Jacinta Elston [00:16:23] Well, absolutely. I mean, when I was diagnosed, I was 33. My second child was 10 months old. We didn't have online networks and we didn't have Facebook groups and things like that. And so, you know, I think for anybody who's going through this sort of journey now, reaching out to Breast Cancer Network Australia, to the Indigenous Online Network group, it would be a really important opportunity to just connect. It's a space where you can just yarn about the stuff that worries you, that you won't tell your family as well. I mean, we talked before about the sort of the women's and the men's business stuff. And part of that women's business stuff is that ever that additional layer of care and nurturing that Aboriginal and Torres Strait Islander women provide to all women, but in Indigenous context, the role of the Indigenous matriarch or that of any family and the role that they play in supporting not just their own immediate sort of family in a non-Indigenous context, that sort of nuclear family, but the extended family's beyond it because that's really quite important for our mom, is that sort of broad kinship relationship and so you can have responsibilities both to generations below you, your nieces and nephews and others, to the generation beside you, your sisterhood, your cousins, sisters, your sisters, but also to the generation above you, your aunties, your mother, your grandmothers. And so when you're sitting in that place as an Indigenous person who's been diagnosed with breast cancer, you know, you're going through that experience yourself. You're supporting your own nuclear family, but you're also connecting out and supporting that broader family who are all very much reaching out to you. And they want to help and they want to know how you're going, but you feel a responsibility to make them feel like you're okay. And actually, the Online Network becomes really important because it's a place where you can say, actually, I'm not okay. And there are cases where you'll be able to do that with your own family mob, I'm not saying that they won't support you that way, but often you'll be the person who's trying to uphold everybody else and let them know you're okay. The Online Network is a place where you can just be not okay and ask the questions and ask the tough questions, too, or just watch the conversations that other people are having and contribute what you want to contribute, but also be able to draw from each other. I think that's one of the biggest things that's become really important from the BCNA work over the last couple of years is the development of the Indigenous network of women, predominantly women who are breast cancer survivors, talking about where they are, where they're up to in their journey, but drawing strength from each other and sharing with each other in a different way to the way that we might not have from the others who are close to who we love and who love us.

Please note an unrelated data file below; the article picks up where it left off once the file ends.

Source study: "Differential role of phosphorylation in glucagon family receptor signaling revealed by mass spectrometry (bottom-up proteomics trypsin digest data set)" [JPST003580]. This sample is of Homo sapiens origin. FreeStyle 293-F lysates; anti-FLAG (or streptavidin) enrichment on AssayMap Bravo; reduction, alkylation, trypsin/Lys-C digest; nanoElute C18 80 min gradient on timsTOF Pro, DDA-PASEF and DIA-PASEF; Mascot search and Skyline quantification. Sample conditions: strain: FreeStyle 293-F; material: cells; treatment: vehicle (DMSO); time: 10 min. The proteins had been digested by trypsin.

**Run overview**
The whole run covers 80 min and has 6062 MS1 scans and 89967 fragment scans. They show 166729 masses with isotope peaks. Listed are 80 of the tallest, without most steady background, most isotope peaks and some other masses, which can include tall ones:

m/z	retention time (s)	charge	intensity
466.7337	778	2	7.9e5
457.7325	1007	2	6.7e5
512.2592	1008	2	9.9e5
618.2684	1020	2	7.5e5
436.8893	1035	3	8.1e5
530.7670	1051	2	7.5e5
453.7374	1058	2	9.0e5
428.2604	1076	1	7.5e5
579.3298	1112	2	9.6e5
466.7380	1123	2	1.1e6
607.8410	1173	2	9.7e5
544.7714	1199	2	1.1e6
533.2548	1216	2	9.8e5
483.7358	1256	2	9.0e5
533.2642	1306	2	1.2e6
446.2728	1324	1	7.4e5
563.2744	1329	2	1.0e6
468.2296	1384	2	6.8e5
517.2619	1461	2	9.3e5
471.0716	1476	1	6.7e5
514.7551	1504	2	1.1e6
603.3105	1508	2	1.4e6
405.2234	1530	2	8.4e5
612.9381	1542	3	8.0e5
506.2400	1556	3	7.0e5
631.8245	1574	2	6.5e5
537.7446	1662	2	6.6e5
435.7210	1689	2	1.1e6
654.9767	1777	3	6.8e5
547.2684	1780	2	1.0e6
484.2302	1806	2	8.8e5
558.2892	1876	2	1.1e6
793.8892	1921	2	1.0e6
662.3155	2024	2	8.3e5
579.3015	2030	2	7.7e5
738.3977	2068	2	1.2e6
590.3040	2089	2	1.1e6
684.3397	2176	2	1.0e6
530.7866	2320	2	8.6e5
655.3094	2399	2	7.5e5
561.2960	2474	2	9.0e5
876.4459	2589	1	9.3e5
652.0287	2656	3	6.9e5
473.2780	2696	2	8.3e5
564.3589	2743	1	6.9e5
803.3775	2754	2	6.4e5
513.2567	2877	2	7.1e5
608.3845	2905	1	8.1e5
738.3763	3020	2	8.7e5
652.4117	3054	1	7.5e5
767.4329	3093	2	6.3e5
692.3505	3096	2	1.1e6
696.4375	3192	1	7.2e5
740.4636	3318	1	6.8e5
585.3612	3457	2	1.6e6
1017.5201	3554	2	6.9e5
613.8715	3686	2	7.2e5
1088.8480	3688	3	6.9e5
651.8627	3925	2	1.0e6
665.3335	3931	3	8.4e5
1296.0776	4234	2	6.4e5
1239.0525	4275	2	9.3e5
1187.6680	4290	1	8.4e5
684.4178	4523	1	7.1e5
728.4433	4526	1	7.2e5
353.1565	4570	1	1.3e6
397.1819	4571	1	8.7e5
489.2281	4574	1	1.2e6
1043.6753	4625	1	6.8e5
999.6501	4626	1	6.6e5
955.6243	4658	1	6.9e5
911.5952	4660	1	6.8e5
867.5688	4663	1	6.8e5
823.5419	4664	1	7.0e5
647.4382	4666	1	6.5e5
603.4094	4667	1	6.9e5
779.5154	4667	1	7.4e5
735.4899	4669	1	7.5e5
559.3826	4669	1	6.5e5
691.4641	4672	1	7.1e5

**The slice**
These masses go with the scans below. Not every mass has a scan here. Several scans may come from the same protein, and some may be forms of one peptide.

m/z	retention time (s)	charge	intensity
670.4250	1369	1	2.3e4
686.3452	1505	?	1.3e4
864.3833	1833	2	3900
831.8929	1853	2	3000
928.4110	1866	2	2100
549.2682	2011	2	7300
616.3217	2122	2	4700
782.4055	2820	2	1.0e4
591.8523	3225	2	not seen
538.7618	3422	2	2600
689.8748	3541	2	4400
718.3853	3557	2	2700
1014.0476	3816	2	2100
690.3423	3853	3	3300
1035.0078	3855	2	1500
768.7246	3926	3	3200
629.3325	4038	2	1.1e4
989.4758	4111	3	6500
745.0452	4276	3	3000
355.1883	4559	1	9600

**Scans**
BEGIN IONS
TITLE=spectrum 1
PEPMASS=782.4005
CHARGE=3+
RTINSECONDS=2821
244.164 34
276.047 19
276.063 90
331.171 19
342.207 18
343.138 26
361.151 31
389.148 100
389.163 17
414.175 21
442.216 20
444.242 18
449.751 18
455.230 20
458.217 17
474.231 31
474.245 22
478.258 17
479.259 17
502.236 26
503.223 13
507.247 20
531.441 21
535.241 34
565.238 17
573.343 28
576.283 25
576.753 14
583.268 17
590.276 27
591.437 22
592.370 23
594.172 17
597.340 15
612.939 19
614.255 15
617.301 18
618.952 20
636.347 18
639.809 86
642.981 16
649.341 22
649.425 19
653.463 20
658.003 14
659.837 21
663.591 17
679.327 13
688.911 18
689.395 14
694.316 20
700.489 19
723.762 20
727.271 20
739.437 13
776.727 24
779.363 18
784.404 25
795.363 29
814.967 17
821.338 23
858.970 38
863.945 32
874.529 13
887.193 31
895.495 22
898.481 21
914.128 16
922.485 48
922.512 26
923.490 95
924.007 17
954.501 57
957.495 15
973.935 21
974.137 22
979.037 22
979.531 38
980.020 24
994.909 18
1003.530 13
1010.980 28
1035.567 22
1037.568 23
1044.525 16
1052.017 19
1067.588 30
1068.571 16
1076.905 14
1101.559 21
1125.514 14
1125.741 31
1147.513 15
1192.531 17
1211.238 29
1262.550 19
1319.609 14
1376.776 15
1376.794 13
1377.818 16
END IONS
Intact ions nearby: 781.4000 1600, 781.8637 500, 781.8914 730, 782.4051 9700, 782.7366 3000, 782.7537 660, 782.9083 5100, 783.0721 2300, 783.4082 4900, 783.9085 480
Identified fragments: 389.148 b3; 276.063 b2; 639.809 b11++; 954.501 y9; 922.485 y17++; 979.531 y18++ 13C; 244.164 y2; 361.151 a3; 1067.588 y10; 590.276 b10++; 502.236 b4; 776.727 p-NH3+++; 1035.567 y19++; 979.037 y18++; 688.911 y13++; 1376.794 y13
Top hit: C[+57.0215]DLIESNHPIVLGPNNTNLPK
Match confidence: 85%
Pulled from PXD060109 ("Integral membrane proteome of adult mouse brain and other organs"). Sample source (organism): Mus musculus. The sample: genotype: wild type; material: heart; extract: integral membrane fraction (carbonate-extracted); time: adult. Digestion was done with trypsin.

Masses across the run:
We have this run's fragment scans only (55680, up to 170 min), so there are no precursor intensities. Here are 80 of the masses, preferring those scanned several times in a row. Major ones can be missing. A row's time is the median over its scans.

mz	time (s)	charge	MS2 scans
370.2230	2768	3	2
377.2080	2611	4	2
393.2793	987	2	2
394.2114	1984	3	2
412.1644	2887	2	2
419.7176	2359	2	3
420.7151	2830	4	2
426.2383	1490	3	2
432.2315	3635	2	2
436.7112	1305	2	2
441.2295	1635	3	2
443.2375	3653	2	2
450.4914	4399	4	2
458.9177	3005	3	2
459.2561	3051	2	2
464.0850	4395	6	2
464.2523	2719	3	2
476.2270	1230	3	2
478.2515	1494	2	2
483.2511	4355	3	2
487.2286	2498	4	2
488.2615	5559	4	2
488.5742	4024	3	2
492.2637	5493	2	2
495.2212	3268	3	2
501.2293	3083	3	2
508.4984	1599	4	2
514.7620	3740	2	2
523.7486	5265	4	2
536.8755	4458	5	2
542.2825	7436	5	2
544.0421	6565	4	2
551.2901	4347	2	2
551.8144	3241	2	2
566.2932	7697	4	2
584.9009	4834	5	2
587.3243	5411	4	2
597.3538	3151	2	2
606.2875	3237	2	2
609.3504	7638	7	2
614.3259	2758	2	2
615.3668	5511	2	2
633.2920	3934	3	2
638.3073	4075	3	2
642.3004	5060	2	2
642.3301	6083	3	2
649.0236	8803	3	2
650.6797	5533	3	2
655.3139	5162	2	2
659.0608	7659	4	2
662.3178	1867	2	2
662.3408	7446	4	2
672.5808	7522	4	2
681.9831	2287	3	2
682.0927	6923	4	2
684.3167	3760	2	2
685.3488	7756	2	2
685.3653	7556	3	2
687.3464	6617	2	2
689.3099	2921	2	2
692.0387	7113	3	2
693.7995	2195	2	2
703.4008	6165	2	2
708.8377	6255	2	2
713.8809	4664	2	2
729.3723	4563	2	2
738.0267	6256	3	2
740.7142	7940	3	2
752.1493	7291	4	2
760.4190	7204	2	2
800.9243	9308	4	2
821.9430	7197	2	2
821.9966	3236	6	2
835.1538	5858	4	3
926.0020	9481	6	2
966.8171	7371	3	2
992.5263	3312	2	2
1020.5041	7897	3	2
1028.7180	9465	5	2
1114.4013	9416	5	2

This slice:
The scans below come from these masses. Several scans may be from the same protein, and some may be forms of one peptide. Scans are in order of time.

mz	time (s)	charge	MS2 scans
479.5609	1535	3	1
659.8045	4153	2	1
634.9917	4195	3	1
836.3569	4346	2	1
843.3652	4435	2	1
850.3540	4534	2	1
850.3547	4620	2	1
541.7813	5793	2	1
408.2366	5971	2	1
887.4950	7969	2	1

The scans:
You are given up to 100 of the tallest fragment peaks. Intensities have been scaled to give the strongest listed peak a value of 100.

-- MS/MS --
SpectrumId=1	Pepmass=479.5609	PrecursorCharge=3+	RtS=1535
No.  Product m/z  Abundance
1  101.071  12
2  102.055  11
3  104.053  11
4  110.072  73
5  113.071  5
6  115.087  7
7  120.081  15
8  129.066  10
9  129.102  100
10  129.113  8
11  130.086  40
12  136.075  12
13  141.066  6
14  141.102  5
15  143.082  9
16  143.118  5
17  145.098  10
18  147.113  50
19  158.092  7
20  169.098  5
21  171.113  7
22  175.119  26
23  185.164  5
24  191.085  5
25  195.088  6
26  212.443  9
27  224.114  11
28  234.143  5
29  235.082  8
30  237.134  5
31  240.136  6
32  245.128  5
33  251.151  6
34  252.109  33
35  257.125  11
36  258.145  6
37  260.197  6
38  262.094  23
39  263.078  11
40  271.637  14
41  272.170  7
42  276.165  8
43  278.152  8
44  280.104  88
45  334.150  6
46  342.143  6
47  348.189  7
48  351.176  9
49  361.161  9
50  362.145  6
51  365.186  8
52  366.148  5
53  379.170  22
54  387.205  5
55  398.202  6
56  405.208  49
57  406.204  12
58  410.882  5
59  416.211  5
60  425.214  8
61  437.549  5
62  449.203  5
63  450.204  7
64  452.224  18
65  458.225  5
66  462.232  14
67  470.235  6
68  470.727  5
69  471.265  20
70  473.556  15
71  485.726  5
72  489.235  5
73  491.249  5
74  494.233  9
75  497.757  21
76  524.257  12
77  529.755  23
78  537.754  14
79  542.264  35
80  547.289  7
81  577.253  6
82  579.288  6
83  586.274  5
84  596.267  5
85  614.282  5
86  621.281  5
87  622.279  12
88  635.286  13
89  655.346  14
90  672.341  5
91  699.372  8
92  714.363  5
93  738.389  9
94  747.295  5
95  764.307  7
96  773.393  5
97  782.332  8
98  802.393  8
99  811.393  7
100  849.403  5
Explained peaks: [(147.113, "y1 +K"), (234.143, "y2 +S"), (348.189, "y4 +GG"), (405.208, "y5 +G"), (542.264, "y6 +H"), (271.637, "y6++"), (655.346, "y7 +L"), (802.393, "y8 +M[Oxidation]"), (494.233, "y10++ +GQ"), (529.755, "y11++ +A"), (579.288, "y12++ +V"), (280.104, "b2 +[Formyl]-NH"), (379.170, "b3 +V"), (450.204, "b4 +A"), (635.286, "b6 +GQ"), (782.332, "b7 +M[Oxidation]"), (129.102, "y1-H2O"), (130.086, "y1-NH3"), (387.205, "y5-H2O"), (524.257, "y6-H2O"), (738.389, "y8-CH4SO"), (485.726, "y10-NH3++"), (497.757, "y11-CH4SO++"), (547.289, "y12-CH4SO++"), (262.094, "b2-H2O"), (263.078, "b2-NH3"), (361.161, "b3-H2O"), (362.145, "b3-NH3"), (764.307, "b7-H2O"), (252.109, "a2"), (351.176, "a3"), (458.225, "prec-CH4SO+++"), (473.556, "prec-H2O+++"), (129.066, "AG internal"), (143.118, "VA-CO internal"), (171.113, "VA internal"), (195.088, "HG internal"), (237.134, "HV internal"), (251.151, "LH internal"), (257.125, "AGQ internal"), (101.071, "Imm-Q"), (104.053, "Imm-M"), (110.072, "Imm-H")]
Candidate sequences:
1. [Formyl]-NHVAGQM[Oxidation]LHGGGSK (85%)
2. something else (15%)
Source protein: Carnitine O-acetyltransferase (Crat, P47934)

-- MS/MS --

Ad [00:19:21] BCNA's My Journey is a new resource that gives instant access to trusted and up to date information which is relevant to your breast cancer journey. For more information, visit my journey dot org dot au.
Kellie Curtain [00:19:35] Let's talk about the realities of interruptions to treatment. For whatever reason, it's not unique to Indigenous women, but sometimes because of distance, because of other events in your life, there is the necessity or the very strong desire to put something before your treatment. And with Indigenous women, that is sometimes necessary. Can you speak to some of that and ways for women and men to do it properly rather than just stop treatment?